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Can You Sell Your Online Business if Your Profits Are Declining?

Craig Schoolkate June 4, 2020

Can You Sell Your Online Business if Your Profits Are Declining

You’d think an online business on the rise would be more desirable to an investor.

The more money it makes, the more an investor would want it – right?

A continuous increase in traffic shows that a business’ popularity is increasing. A rise in sales shows that the business’ performance is improving. Media attention shows that the business is one of the top players in its niche.

All are desirable features of an online business.

What if your business is heading in the opposite direction?

Struggling with poor inventory management, which eats into profits and causes stock-outs, failing to use marketing techniques, which limits sales, and having an unoptimized website, which limits conversions and therefore revenue, are just some reasons businesses drop in performance.

However, there’s a silver lining: looking at a business in this state as a salable asset and not just a business, we can flip some of these negative traits into opportunities.

Some buyers specialize in particular areas of online business, such as marketing, inventory management, optimizing business finances, and conversion rate optimization (CRO).

A business without any marketing presents the opportunity to add another income stream. Poor inventory management is an opportunity for a buyer with inventory expertise to quickly increase profits. An unoptimized website is an opportunity to increase revenue with a redesign.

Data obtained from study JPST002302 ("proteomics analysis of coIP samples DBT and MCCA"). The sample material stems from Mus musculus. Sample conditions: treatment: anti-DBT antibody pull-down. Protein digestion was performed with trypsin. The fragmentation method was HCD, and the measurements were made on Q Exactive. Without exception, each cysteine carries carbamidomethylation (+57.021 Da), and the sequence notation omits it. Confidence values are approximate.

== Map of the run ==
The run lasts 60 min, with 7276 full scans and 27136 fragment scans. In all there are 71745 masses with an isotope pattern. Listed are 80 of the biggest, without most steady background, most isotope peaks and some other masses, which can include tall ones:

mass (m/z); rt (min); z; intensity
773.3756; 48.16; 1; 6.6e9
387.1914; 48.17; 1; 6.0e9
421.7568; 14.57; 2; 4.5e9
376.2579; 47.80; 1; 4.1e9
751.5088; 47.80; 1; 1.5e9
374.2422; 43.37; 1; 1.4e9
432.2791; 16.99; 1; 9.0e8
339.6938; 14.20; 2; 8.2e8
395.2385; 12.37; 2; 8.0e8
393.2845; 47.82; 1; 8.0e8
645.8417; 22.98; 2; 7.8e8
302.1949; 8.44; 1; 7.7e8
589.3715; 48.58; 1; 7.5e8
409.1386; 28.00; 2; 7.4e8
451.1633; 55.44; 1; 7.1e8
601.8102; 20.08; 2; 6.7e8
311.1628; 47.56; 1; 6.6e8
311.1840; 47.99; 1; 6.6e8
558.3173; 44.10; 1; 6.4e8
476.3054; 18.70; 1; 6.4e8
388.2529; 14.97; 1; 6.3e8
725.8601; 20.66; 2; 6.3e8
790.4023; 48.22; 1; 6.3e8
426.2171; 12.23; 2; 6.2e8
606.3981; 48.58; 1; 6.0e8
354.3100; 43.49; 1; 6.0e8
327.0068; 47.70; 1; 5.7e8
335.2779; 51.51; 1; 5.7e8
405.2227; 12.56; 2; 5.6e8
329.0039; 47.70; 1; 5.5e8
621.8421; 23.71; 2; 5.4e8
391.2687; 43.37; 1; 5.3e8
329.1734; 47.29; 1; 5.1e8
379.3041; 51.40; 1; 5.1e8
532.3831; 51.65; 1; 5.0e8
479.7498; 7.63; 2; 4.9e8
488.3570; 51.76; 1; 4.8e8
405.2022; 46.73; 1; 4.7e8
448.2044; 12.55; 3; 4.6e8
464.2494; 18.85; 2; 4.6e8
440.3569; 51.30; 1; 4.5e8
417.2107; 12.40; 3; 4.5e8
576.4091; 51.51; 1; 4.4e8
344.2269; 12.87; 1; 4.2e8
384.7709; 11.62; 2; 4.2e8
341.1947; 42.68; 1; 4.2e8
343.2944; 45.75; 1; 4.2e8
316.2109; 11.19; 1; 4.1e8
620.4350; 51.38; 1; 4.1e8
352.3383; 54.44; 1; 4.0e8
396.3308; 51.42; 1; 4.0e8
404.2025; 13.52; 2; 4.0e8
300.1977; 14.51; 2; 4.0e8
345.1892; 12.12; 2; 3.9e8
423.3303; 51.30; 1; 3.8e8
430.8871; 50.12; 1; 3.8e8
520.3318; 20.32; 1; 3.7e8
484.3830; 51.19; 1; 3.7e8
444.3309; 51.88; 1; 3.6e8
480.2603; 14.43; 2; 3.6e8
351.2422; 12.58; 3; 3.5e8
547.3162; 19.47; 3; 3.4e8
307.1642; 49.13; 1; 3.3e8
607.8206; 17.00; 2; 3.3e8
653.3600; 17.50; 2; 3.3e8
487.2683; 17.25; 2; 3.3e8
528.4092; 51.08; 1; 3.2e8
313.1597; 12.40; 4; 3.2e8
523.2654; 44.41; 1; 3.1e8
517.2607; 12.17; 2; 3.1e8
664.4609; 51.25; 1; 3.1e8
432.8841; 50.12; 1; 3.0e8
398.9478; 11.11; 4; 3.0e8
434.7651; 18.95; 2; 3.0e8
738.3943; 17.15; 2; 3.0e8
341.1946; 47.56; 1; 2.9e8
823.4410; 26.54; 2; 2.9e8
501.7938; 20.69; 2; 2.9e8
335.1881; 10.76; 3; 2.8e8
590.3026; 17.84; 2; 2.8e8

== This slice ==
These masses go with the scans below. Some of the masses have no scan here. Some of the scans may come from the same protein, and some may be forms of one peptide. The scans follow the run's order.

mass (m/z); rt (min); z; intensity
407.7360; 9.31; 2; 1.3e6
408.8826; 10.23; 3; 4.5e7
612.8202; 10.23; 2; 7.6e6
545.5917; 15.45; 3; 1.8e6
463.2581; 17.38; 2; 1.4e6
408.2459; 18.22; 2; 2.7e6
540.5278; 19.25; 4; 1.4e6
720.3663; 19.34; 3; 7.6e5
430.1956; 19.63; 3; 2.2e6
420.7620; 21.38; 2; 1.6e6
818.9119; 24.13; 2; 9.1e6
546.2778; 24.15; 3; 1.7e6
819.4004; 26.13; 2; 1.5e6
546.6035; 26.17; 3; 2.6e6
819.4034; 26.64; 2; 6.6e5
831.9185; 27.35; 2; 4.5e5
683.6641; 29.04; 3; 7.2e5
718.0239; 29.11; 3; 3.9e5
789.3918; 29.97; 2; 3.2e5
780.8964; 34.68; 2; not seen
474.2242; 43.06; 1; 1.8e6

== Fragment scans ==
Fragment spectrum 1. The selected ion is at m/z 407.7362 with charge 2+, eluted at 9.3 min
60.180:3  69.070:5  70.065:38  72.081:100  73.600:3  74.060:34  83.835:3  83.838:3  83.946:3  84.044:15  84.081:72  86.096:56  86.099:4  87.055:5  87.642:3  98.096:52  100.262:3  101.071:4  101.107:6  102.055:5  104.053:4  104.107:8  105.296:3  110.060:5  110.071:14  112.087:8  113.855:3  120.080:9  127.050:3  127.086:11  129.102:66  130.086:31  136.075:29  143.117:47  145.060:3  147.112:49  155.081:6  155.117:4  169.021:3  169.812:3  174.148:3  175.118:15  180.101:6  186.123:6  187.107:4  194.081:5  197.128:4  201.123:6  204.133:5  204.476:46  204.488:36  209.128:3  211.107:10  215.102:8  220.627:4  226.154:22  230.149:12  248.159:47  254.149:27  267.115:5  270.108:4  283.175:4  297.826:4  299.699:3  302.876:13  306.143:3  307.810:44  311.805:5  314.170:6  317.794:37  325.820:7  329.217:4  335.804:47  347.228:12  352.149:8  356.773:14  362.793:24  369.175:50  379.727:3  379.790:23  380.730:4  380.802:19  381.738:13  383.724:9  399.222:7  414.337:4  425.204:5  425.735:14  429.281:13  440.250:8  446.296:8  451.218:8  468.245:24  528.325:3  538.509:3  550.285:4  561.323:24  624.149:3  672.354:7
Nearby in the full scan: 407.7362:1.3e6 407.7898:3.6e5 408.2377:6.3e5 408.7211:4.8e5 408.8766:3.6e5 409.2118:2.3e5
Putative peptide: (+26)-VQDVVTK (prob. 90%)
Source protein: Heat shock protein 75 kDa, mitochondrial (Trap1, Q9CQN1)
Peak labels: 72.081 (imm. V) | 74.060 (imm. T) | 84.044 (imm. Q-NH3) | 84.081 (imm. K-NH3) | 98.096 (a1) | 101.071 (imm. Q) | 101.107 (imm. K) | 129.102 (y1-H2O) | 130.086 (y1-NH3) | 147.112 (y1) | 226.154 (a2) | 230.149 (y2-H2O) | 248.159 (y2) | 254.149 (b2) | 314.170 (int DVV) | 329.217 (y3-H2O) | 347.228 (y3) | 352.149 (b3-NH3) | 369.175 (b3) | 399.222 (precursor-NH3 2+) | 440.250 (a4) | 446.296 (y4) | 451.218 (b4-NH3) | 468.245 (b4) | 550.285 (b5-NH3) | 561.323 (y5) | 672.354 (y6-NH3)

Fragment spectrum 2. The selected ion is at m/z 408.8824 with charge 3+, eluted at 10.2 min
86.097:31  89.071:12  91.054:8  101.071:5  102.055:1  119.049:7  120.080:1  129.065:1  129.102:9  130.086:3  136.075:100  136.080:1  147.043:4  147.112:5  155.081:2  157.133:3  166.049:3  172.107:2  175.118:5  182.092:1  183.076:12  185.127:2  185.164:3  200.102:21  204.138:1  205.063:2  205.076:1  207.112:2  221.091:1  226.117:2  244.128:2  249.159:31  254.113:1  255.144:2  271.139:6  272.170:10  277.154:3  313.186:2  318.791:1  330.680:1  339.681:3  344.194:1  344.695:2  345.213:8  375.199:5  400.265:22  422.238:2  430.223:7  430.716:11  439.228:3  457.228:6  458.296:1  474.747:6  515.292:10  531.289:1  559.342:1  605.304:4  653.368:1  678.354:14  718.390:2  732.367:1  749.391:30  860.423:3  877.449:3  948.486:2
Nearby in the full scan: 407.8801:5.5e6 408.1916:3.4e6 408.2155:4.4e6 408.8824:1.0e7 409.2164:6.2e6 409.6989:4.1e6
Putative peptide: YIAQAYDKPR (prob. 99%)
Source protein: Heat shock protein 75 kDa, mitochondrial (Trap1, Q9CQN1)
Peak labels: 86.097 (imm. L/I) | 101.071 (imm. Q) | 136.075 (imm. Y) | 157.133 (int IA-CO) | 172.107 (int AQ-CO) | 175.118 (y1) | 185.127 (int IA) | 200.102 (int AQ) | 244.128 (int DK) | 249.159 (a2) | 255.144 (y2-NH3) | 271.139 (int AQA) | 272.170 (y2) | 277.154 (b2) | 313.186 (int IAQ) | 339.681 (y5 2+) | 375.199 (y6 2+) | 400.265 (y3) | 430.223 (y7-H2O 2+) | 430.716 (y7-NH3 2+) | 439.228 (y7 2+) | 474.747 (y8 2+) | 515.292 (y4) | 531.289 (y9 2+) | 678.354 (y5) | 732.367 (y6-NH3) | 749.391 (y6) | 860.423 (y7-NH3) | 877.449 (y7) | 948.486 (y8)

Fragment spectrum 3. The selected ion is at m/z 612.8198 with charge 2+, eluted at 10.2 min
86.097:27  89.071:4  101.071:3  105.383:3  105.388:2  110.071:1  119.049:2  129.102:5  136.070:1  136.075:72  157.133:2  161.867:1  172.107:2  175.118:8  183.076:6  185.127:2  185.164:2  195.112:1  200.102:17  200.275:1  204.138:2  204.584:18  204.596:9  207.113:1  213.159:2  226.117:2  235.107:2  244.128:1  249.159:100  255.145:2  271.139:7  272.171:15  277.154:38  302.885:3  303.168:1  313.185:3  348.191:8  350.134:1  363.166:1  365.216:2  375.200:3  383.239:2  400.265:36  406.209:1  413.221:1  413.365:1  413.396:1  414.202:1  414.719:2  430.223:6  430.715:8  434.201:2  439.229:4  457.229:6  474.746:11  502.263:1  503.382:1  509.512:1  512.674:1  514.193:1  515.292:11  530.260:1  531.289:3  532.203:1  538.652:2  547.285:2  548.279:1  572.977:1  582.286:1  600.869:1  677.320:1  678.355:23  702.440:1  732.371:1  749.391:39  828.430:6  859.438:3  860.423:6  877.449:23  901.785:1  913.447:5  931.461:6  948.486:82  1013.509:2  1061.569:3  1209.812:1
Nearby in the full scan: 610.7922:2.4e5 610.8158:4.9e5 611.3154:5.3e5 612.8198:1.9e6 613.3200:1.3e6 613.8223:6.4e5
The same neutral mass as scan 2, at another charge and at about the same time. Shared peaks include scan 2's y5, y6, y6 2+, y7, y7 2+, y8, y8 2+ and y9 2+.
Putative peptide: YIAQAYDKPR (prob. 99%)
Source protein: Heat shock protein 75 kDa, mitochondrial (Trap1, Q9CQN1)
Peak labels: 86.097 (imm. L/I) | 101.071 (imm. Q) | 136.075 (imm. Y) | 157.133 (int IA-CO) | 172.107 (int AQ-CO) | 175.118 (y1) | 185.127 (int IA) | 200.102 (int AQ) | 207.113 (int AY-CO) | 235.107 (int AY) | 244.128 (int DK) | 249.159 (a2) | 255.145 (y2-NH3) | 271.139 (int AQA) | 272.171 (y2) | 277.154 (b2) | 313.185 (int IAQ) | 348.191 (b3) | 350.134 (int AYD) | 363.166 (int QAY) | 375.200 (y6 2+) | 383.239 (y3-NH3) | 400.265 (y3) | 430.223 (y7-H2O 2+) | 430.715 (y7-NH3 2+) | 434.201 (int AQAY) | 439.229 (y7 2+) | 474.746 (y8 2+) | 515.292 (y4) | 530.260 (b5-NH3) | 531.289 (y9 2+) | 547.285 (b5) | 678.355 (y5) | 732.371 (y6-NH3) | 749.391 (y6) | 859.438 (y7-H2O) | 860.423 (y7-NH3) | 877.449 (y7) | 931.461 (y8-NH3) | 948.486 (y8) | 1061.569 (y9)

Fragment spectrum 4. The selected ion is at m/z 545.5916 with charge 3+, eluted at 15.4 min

Some investors see opportunities even in online businesses that have suffered Google penalties. In fact, we have an investor who specializes in helping websites recover from Google penalties and is often looking to purchase such businesses.

Buyers can improve businesses with shortcomings in these areas, and they usually get very fast results. This means they often want to purchase businesses that are somewhat deficient, make the improvements, and then sell for a large return on investment (ROI).

This is great news for business owners who don’t have the skills or resources to scale their business or who would like to focus on other ventures.

So before you jump to the conclusion that your online business isn’t worth much or that you need to improve its performance before it will be of any value, let’s look at some real-life examples of businesses on the decline that sold for $100,000+.

From Flying High to Being Neglected

Our first example is a 10-year-old digital media business that was once earning $39,300 per month.

The business had a Facebook page with 600,000+ followers, a YouTube channel with 55,000+ followers, a Pinterest account with 700,000+ monthly viewers, and an email list of 100,000+ subscribers. It also had a regular podcast and over half a million monthly website visitors.

It was doing well and earning money from digital products, advertising, affiliates, Amazon Associates, info products, and subscriptions, so how could it drop in profit by 67.68% down to $12,700 per month?

Simple: the seller had another business that demanded more of their attention, so they neglected the business. They hadn’t worked on it for over a year before selling it on our marketplace. The only things keeping it afloat were the advertising and high organic traffic.

How come a business that wasn’t touched for over a year was still a valuable asset?

Strong Foundations for Growth